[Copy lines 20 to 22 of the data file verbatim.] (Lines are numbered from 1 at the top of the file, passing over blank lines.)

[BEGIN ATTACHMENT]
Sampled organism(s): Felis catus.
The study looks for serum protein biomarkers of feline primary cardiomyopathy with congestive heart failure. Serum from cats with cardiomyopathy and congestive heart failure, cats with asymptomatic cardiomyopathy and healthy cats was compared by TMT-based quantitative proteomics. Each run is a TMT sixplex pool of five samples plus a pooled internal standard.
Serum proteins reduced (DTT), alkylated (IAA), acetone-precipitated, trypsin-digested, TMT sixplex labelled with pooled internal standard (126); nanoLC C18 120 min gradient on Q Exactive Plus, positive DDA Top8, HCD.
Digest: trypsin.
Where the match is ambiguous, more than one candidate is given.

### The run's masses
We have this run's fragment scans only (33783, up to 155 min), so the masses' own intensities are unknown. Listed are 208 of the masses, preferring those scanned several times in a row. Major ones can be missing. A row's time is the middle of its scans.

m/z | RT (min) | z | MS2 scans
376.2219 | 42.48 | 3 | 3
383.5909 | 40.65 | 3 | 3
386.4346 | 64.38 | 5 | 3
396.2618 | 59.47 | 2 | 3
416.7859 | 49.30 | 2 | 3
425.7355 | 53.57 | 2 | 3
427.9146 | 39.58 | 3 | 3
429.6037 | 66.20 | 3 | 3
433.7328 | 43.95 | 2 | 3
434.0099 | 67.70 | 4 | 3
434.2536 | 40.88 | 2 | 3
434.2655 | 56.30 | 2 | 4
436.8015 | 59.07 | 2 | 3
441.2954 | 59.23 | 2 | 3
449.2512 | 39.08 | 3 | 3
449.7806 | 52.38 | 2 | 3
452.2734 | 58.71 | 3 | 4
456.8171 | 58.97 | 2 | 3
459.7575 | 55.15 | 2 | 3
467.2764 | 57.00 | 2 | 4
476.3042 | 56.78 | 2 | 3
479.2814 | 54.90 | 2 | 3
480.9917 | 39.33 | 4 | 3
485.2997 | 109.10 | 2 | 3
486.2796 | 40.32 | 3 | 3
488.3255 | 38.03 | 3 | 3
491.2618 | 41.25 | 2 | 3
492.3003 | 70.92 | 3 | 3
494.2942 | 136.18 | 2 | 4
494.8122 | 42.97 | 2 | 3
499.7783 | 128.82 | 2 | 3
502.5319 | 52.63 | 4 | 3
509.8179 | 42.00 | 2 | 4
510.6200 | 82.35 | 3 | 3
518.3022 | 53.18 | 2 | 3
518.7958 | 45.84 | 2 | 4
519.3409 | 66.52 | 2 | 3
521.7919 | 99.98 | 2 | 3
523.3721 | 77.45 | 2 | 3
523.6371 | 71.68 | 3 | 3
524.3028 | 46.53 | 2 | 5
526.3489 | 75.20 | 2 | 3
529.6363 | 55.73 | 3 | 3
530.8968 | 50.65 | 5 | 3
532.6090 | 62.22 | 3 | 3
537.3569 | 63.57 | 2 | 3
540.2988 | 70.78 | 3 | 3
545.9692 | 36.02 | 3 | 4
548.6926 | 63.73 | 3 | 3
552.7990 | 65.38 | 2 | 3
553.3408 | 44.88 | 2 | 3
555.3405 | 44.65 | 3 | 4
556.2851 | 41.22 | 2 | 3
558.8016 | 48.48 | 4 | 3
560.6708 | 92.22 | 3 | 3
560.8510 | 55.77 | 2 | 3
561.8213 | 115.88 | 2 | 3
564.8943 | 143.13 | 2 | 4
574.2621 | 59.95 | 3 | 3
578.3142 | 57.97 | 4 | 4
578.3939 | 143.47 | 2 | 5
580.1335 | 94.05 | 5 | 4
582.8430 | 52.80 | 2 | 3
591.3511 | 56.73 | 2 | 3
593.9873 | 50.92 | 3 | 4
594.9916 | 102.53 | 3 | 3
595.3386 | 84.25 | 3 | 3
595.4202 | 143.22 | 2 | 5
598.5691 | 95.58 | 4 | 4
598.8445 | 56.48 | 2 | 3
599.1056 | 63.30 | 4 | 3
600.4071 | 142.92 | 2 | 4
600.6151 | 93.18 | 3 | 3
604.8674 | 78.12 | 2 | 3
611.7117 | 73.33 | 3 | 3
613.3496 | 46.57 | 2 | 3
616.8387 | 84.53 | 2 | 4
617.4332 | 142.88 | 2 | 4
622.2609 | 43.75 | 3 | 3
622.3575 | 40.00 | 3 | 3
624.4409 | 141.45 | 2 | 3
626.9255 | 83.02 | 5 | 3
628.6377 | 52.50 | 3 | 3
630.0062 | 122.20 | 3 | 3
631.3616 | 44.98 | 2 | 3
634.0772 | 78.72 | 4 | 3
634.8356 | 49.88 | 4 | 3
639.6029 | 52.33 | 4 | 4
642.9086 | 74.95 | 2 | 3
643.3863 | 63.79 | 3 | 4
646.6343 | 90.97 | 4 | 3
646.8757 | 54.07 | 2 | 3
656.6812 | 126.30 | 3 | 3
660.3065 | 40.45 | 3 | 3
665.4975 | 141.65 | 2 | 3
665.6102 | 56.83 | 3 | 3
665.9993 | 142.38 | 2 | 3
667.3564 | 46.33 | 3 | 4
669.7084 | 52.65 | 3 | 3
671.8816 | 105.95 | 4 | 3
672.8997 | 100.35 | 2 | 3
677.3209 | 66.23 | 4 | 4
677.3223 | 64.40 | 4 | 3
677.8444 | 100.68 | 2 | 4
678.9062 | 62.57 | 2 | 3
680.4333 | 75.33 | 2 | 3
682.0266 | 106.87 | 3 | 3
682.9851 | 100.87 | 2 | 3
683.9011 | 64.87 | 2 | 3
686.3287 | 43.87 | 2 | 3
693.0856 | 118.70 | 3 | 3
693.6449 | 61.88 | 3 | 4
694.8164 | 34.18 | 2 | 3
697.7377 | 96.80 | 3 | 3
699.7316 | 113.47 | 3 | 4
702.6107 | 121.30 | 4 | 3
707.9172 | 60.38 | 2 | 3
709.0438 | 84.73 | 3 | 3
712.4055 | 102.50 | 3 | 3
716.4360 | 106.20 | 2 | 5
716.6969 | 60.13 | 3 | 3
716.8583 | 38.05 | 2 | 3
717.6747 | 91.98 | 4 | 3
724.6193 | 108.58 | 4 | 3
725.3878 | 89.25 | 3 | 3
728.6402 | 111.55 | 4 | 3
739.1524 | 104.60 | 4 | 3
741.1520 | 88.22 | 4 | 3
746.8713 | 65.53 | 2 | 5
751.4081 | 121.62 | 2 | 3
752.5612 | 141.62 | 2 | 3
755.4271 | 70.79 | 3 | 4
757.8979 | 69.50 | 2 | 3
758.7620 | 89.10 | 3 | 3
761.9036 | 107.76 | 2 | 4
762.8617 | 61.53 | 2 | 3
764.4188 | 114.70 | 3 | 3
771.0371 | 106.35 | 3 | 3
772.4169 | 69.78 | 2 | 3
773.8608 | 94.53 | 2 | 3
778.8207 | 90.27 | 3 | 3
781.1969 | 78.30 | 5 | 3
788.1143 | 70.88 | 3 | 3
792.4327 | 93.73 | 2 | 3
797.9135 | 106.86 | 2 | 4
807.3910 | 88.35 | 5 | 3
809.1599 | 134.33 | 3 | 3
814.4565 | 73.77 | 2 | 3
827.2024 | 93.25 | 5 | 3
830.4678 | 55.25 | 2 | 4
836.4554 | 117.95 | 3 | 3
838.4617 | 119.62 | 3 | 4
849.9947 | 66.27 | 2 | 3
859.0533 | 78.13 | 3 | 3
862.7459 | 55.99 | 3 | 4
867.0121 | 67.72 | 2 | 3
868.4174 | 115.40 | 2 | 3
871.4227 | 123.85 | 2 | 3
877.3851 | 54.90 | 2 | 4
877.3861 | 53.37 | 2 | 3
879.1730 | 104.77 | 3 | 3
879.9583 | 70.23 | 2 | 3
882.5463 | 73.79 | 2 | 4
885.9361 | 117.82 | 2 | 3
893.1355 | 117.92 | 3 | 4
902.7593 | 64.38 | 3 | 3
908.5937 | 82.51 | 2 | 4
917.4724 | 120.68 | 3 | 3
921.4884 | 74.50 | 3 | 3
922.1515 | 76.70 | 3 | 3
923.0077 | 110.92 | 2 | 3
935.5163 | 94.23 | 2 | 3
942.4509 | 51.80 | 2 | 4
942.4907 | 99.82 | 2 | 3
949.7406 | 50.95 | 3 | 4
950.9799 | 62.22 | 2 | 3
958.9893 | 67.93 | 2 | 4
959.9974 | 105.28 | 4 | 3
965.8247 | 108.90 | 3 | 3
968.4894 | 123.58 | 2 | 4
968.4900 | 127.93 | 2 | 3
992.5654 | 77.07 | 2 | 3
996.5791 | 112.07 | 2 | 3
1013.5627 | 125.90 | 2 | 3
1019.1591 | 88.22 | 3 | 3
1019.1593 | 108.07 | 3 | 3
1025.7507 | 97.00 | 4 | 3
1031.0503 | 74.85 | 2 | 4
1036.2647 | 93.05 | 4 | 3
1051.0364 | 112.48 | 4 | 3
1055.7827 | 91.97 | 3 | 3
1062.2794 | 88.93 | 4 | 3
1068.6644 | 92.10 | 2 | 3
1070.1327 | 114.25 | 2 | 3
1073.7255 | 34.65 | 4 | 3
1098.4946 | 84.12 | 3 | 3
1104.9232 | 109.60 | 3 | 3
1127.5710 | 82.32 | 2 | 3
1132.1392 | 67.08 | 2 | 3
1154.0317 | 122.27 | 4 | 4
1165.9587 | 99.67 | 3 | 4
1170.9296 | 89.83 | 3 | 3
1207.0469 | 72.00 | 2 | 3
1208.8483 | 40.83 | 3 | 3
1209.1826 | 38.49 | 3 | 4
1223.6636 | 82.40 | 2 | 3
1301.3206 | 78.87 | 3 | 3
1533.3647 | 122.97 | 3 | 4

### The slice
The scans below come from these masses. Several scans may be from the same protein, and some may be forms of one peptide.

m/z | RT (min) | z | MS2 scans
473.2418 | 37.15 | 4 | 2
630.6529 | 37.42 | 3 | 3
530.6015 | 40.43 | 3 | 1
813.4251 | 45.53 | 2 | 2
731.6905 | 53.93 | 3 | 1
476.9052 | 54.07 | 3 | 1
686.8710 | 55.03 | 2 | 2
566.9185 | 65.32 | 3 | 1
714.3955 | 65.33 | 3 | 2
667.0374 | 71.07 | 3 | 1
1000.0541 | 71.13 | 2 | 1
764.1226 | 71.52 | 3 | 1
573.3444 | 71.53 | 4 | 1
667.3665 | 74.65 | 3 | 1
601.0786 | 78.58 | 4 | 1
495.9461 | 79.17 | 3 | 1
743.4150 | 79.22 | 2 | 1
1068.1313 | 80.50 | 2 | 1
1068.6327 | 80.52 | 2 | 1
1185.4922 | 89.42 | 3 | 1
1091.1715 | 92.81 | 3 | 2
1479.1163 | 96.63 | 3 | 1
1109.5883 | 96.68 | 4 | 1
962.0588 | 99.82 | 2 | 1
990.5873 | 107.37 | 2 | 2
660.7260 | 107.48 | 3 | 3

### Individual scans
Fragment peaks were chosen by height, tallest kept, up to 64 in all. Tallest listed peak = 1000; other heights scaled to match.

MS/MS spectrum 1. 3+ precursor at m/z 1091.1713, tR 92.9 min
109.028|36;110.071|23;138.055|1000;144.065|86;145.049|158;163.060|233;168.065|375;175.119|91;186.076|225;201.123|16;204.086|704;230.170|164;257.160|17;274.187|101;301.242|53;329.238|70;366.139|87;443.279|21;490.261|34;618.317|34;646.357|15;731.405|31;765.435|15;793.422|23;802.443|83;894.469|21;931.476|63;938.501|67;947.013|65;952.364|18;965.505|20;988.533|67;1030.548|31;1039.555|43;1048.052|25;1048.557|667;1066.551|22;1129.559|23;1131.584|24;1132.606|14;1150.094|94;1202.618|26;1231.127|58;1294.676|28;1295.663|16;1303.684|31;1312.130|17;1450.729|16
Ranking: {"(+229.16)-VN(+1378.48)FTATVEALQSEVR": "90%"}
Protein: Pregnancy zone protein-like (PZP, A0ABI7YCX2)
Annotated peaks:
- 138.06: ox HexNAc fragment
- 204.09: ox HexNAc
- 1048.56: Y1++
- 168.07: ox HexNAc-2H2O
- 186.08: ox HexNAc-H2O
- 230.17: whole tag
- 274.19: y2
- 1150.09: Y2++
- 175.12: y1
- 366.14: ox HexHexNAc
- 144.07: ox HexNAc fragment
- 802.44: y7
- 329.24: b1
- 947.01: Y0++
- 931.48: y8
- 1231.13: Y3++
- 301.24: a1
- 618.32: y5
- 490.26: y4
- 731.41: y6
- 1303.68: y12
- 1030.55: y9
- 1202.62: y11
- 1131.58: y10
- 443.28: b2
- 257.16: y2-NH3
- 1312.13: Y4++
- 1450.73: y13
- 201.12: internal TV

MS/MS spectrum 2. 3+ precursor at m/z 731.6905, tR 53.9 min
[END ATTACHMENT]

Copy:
434.2655 | 56.30 | 2 | 4
436.8015 | 59.07 | 2 | 3
441.2954 | 59.23 | 2 | 3